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Thursday, June 14, 2007

Borg and Radical Amazement

I've never read any of the work of Marcus Borg although I knew him to be a scholar of biblical studies and a fellow of the Jesus Seminar, but today I came across an archived post at On Faith, that had his (and other people's) answer to the question: What was your own most formative religious experience, if you had one? Here's his answer below ....


My most formative religious experiences were a series of mystical experiences. They began to occur in my early thirties. They changed my understanding of the meaning of the word "God" - of what that word points to - and gave me an unshakable conviction that God (or "the sacred") is real and can be experienced.

These experiences also convinced me that mystical forms of Christianity are true, and that the mystical forms of all the enduring religions of the world are true.

My experiences were what scholars of mysticism call "extravertive" or "eyes open" mystical experiences (the other type is "introvertive" or "eyes closed"). I saw the same visual "landscape" – a forest, a room, the inside of an airliner – that I normally see. There were no extra beings, no angels.

For a minute or two (and once for the better part of an hour), what I was seeing looked very different. Light became different – as if there were a radiance shining through everything. The biblical phrase for this is "the glory of God" – as the book of Isaiah puts it, "the earth is filled with the glory – the radiance – of God." The world was transfigured, even as it remained "the same." And I experienced a falling away of the subject-object distinction that marks our ordinary everyday experience – that sense of being a separate self, "in here," while the world is "out there."

They were experiences of wonder – not of curiosity, but of what the 20th century Jewish theologian Abraham Heschel called "radical amazement."

They were also experiences in which I felt that I was seeing more clearly than I ever had before – that what I was experiencing was "the way things are." And they were also experiences of complete peacefulness, marked by a sense that I would love to stay in this mental state forever. Anxiety and distraction utterly disappeared. Everything looked beautiful.

When I had these experiences, I had no intellectual understanding of mysticism. Indeed, whenever I tried to read mystical writings, they seemed like gobbledy-gook. I had no idea what they were about – they were completely opaque. But after these experiences, mystical texts became luminous. I recognized in them what I had experienced.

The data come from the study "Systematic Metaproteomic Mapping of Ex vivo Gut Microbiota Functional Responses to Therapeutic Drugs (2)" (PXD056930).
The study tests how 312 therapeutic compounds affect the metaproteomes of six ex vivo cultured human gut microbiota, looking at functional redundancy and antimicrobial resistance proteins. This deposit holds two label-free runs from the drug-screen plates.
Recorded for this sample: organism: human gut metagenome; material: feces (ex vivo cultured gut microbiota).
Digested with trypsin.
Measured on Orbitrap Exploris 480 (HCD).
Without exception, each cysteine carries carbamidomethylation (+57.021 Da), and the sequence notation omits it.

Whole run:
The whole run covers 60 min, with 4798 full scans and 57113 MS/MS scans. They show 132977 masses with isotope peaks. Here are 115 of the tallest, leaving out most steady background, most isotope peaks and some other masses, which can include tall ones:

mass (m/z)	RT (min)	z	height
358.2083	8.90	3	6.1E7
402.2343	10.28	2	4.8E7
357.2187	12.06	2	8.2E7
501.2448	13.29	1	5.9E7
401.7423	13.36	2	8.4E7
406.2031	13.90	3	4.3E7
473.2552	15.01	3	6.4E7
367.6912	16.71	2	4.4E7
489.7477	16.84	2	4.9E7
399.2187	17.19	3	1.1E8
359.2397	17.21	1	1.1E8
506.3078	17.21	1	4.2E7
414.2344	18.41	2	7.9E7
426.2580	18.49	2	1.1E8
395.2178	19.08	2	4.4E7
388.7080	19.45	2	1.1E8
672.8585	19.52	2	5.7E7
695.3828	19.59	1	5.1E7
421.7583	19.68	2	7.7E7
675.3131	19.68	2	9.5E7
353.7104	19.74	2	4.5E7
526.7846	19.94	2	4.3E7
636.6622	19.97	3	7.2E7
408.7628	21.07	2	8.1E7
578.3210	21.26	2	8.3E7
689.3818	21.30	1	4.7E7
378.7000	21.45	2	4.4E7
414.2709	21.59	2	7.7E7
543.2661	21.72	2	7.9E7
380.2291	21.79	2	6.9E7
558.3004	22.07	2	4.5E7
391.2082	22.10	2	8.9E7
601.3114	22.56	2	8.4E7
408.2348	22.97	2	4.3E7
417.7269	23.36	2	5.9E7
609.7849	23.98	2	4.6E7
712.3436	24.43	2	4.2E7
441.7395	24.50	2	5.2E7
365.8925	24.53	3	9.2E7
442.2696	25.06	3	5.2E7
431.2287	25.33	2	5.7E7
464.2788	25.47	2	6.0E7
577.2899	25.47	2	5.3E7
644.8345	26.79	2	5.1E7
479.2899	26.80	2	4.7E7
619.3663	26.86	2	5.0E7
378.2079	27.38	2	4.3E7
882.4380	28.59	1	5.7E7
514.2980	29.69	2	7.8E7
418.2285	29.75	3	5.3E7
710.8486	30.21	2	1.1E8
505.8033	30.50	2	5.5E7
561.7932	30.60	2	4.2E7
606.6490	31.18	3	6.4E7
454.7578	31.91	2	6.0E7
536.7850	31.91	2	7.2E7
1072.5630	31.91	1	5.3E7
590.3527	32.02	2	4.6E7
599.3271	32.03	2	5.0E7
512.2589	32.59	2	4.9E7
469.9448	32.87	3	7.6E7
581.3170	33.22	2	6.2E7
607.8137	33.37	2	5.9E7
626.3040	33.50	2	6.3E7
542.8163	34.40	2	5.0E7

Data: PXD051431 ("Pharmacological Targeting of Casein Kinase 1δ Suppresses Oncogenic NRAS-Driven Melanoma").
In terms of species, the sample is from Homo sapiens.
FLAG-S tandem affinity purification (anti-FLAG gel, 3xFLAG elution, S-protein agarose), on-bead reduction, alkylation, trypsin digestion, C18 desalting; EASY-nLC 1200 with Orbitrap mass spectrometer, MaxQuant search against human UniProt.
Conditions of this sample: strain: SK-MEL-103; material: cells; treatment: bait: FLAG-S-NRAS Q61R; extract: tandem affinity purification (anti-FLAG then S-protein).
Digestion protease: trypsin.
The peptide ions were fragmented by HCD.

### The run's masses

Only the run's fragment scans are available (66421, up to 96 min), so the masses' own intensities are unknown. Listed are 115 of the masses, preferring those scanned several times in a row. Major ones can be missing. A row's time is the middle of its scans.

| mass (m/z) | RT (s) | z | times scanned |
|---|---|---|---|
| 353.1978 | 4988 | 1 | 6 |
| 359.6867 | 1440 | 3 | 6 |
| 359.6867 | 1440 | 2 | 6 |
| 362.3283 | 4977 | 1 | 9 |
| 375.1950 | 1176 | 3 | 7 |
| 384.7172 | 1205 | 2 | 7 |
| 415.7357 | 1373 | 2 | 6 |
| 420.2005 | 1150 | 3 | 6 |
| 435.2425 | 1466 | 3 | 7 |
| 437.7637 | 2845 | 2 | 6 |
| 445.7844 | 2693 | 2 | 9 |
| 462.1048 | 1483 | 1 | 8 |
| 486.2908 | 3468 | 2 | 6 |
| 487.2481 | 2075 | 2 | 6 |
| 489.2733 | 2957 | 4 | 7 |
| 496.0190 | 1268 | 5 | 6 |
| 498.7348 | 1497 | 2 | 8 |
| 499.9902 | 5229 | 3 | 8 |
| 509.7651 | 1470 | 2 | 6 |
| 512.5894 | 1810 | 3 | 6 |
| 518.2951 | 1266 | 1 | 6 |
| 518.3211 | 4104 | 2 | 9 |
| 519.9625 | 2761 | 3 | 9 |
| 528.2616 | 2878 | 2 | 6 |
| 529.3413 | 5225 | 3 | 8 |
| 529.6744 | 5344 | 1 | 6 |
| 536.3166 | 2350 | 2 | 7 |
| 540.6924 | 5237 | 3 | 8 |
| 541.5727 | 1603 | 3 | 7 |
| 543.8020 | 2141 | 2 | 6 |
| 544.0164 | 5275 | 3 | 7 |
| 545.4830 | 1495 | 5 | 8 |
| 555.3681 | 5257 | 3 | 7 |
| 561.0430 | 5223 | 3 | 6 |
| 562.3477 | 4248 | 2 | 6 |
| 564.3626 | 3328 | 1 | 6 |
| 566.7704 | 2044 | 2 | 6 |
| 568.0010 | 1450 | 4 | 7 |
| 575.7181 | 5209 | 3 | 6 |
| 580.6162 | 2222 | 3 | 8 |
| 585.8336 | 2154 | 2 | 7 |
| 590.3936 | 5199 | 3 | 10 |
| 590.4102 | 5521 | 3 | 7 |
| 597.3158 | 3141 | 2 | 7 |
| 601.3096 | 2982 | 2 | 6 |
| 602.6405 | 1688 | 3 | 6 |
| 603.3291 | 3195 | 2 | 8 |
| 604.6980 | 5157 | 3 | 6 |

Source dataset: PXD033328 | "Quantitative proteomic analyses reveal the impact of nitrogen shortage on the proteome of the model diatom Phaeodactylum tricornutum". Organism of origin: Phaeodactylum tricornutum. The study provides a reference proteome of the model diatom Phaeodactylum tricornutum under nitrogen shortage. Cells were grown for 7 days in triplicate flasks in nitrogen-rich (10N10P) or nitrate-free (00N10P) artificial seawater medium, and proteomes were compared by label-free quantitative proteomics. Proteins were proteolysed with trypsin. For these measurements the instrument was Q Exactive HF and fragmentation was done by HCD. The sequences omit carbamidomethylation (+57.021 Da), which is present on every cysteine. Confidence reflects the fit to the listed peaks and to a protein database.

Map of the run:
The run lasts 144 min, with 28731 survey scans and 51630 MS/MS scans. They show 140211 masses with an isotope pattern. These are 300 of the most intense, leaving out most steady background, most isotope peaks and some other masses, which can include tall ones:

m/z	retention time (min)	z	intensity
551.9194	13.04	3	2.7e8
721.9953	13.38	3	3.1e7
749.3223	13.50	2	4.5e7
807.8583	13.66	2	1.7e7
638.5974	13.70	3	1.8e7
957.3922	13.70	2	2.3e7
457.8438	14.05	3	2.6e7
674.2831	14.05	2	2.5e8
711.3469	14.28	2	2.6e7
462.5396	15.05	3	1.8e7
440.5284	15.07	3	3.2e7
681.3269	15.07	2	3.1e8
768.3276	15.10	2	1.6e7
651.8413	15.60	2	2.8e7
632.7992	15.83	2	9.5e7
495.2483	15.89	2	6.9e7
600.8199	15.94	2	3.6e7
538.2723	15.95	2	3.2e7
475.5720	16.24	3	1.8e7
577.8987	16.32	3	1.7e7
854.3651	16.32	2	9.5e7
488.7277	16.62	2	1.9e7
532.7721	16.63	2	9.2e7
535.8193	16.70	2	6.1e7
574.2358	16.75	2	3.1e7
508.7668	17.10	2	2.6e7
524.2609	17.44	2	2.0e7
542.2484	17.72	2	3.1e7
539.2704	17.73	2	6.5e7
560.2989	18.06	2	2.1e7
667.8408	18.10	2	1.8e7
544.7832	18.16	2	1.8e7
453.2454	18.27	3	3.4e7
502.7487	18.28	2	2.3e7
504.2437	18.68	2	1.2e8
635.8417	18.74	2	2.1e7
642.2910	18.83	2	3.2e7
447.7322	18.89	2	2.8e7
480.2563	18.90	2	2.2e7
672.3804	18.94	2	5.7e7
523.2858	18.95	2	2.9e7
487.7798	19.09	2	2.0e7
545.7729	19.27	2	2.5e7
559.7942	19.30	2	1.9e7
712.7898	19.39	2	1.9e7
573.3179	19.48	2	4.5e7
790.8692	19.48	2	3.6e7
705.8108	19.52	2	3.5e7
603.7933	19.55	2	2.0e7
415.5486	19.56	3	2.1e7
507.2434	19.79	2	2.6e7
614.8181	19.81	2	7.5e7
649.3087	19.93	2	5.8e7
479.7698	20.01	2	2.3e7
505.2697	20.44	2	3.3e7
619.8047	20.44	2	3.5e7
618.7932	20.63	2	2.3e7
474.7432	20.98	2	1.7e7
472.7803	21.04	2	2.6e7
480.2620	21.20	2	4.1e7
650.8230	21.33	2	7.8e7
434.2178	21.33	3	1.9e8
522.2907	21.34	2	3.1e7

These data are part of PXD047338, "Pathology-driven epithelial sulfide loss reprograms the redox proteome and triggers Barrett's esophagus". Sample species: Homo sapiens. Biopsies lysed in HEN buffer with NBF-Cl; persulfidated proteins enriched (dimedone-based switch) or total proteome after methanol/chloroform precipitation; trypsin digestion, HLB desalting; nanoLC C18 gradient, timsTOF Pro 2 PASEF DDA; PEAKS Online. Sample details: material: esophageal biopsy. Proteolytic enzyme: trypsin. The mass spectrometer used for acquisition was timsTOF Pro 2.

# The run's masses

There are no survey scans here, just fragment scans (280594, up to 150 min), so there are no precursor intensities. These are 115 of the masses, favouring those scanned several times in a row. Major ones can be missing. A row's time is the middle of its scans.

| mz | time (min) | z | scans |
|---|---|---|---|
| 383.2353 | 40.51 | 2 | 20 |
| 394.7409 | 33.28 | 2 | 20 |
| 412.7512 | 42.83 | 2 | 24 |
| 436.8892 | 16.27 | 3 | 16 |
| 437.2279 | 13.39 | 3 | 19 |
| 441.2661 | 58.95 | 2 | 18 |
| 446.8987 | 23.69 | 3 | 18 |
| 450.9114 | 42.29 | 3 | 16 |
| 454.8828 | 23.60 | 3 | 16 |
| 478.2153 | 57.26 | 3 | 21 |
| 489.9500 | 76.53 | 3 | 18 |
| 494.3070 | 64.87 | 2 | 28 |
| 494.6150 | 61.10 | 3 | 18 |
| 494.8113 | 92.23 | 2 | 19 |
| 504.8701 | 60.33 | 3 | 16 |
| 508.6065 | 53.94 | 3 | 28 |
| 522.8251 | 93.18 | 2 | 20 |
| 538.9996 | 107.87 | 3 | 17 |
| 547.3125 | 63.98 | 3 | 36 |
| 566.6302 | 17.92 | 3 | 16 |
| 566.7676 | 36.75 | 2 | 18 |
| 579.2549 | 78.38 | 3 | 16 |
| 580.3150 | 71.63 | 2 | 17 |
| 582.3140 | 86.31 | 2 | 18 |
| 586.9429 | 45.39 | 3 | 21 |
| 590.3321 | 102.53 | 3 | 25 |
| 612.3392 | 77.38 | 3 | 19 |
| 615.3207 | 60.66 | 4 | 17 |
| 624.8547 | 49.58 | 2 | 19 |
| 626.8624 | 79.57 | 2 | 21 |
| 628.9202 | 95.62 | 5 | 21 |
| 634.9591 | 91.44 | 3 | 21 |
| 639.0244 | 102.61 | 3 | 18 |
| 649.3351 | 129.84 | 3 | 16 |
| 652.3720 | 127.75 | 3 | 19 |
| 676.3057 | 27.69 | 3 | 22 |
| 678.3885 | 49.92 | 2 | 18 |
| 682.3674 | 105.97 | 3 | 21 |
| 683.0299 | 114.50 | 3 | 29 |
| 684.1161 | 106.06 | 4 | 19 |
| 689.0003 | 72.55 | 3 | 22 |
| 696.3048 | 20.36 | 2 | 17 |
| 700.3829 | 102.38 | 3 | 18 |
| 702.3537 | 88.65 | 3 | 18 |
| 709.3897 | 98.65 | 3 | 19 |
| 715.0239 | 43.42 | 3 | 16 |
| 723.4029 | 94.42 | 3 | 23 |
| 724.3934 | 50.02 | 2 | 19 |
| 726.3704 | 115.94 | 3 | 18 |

The effect was to transform my understanding of the word "God." I began to understand that the word does not refer to a person-like being "out there," beyond the universe – an understanding of "God" that ceased to be persuasive in my teens and twenties.

I began to understand that the word "God" refers to "what is" experienced as wondrous and compelling, as, to use William James' phrase, "the more" which is all around us. Or to use a phrase from the New Testament, the word "God" refers to "the one in whom we live and move and have our being" (Acts 17.28). "God" is not a hypothesis, but a reality who can be known.

Thus, to argue about whether God exists seems to me to be based on a misunderstanding of what the word points to. If "God" means a person-like being "out there," completely separate from the universe, then I am an atheist. I do not believe there is such a being. But if the word "God" points to a radiance that pervades "what is," as I now think – then, of course, God is real. Not just the God of Christianity, but the God of all the enduring religions.


I recognize his mystical experiences, but somehow I've still kept the feeling that God is a person-like being, though not one separate from the universe. Interesting :-)


Blogger Liam said...

That's interesting. I would say that I have had a similar experience in returning to religion -- the experience of God as present and not "out there." God would be "person-like" in the sense that we can have a relationship with God, but not in a limiting anthropomorphic dude-with-a-long-white-beard type of person. Of course, as Christians, we also believe in God made man in Jesus, so God is person-like in that sense.